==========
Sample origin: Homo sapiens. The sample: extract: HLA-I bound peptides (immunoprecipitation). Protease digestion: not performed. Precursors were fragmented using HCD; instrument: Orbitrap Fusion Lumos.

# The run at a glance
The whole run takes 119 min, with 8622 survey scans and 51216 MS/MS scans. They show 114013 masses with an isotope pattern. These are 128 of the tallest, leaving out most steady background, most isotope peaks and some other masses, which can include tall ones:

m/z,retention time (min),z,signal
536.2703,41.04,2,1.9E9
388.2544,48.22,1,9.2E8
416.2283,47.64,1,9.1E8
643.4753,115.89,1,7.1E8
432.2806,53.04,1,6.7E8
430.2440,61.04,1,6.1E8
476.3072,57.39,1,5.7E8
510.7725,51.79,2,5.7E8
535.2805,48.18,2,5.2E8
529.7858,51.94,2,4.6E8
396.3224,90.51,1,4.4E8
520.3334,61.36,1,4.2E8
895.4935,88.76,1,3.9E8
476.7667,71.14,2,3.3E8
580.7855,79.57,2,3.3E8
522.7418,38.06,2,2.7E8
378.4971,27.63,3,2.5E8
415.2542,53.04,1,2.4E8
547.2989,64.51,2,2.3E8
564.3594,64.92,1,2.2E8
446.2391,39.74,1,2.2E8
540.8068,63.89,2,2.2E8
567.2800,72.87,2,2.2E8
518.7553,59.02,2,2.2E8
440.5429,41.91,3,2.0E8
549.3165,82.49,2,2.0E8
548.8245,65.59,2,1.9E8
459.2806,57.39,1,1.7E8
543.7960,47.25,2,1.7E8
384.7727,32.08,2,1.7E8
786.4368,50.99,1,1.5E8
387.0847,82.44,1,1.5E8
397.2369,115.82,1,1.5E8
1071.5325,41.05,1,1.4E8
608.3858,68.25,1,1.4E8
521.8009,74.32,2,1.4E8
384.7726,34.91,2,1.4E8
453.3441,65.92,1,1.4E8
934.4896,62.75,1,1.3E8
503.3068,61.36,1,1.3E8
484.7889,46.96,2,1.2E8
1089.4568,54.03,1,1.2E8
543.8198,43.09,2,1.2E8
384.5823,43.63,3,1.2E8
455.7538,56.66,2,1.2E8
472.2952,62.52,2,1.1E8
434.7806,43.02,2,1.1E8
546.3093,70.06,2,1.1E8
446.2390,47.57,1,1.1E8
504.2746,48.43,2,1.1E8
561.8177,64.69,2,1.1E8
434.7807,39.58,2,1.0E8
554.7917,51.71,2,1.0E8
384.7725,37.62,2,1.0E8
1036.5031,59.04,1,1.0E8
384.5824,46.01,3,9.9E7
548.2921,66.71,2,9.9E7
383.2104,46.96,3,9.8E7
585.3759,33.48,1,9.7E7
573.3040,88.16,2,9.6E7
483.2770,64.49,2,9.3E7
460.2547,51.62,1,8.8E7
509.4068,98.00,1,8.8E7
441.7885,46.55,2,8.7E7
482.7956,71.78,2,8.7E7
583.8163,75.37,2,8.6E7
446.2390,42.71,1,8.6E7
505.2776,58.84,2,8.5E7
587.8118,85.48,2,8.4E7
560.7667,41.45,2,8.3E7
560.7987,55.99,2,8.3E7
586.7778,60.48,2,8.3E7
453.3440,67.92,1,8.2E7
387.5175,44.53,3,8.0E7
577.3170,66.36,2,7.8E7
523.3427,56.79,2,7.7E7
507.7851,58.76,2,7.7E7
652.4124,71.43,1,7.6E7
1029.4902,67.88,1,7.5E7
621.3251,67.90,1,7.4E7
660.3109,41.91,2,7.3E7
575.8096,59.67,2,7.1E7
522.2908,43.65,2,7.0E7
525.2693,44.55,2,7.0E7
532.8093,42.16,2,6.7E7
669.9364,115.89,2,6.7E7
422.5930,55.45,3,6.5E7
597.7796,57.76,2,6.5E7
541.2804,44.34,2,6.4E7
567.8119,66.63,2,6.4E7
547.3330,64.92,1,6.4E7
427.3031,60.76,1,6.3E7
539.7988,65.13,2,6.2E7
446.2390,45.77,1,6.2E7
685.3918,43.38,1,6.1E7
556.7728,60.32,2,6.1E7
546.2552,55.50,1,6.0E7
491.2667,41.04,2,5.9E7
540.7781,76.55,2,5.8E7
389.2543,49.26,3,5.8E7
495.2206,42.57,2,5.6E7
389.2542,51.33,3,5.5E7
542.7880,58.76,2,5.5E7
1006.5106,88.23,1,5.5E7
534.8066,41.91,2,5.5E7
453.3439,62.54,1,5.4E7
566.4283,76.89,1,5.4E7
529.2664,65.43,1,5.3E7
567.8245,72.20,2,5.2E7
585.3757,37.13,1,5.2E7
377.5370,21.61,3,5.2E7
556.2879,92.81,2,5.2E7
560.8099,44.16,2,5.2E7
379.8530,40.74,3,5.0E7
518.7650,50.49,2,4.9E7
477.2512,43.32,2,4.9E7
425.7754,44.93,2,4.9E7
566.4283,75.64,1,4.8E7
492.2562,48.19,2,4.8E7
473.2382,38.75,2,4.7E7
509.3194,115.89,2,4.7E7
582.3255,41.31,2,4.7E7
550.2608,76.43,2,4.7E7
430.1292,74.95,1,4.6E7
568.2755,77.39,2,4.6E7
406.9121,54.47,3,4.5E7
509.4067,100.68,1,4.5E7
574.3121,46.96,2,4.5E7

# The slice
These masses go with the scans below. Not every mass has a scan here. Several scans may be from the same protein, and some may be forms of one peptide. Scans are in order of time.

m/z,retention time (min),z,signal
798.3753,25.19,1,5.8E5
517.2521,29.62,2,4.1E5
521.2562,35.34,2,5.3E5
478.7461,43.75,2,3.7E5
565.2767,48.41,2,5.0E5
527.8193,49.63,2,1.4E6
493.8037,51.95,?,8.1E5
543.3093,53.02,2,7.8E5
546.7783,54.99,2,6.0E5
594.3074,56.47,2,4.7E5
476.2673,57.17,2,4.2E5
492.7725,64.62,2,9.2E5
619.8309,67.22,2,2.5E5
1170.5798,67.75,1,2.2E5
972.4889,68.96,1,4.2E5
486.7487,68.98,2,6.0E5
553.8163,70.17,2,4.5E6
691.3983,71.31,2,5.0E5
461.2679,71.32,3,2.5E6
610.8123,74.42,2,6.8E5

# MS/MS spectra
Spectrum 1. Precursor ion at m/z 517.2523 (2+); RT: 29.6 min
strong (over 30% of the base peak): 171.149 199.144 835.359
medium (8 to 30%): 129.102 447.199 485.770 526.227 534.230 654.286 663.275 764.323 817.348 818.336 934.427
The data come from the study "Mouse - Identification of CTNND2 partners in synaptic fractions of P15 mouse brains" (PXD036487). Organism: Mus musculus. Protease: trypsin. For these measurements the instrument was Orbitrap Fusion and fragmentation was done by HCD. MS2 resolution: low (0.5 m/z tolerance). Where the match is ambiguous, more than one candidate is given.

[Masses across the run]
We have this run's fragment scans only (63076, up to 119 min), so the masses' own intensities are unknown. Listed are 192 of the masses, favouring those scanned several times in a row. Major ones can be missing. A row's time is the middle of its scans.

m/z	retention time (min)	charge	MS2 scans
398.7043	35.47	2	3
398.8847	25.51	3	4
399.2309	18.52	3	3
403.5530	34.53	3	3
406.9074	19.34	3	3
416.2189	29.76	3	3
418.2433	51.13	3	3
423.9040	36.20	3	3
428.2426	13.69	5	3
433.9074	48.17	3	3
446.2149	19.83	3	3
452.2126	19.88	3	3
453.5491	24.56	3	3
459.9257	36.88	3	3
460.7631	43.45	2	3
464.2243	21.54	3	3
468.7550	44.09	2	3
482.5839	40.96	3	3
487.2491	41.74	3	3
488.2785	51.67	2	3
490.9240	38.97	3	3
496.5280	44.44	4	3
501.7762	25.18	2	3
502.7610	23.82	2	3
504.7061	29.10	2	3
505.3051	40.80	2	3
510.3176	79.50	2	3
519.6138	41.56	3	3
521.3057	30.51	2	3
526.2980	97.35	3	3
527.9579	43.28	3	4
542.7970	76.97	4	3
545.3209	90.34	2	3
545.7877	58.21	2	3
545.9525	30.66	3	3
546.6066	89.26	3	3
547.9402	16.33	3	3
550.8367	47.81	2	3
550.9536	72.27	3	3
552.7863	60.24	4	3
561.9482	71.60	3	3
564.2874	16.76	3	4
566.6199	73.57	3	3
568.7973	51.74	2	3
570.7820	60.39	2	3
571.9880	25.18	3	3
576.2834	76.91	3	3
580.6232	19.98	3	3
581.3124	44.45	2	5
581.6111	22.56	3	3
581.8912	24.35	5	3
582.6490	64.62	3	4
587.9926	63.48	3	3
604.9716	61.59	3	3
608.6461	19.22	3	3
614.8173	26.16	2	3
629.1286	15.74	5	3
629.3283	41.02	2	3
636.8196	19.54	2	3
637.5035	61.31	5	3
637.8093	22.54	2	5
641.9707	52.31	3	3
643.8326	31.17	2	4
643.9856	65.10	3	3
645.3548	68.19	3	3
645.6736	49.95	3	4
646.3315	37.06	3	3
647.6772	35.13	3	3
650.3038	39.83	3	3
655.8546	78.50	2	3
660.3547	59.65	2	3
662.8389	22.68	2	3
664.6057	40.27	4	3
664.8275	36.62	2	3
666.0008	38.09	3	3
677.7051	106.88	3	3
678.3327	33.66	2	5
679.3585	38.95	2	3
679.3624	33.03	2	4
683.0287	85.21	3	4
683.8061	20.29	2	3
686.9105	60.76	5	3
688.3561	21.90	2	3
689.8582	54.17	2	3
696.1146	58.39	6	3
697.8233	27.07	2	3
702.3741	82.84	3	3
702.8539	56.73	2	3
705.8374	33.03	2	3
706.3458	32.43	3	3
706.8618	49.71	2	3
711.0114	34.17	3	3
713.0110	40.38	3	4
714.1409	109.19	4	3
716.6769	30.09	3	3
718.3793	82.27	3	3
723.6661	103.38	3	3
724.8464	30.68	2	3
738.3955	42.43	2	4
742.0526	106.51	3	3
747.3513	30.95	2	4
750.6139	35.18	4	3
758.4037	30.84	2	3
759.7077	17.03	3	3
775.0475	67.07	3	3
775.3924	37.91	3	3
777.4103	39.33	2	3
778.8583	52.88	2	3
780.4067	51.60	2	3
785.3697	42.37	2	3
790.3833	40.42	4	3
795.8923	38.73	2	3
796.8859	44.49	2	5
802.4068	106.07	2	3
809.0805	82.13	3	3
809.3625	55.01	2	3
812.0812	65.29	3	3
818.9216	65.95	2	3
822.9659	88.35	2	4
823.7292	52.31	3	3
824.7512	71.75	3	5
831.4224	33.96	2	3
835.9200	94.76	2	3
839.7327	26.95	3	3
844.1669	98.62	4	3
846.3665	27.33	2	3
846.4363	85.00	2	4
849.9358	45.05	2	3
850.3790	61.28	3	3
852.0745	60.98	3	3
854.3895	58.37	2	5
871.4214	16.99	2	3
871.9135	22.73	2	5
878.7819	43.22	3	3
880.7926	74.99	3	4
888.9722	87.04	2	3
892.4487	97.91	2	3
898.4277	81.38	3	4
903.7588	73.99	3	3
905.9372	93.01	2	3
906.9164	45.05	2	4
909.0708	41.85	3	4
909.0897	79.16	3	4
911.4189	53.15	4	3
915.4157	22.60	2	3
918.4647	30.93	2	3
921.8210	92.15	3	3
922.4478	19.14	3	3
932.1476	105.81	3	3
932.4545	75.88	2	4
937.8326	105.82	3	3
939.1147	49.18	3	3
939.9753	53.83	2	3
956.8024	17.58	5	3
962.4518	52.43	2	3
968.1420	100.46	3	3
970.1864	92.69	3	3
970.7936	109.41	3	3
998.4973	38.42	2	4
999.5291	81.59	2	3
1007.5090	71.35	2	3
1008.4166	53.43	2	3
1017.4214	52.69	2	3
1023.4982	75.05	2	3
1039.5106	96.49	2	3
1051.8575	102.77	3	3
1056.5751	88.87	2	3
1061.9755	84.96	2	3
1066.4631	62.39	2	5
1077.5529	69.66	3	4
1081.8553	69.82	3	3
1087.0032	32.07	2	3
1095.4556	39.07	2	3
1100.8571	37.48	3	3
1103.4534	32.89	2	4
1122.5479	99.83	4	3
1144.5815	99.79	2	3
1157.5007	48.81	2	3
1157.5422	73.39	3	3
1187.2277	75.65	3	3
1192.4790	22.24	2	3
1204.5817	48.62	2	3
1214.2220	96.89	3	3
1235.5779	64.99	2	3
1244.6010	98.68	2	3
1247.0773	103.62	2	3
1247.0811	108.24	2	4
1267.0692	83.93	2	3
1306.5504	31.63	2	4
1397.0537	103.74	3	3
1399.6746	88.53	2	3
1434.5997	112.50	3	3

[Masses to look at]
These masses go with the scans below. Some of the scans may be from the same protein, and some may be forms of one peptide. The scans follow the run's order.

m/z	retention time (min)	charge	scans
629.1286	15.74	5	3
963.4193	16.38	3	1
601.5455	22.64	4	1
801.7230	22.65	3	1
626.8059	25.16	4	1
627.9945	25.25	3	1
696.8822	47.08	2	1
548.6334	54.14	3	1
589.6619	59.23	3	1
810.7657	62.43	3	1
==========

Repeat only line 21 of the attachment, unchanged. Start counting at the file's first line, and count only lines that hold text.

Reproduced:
378.4971,27.63,3,2.5E8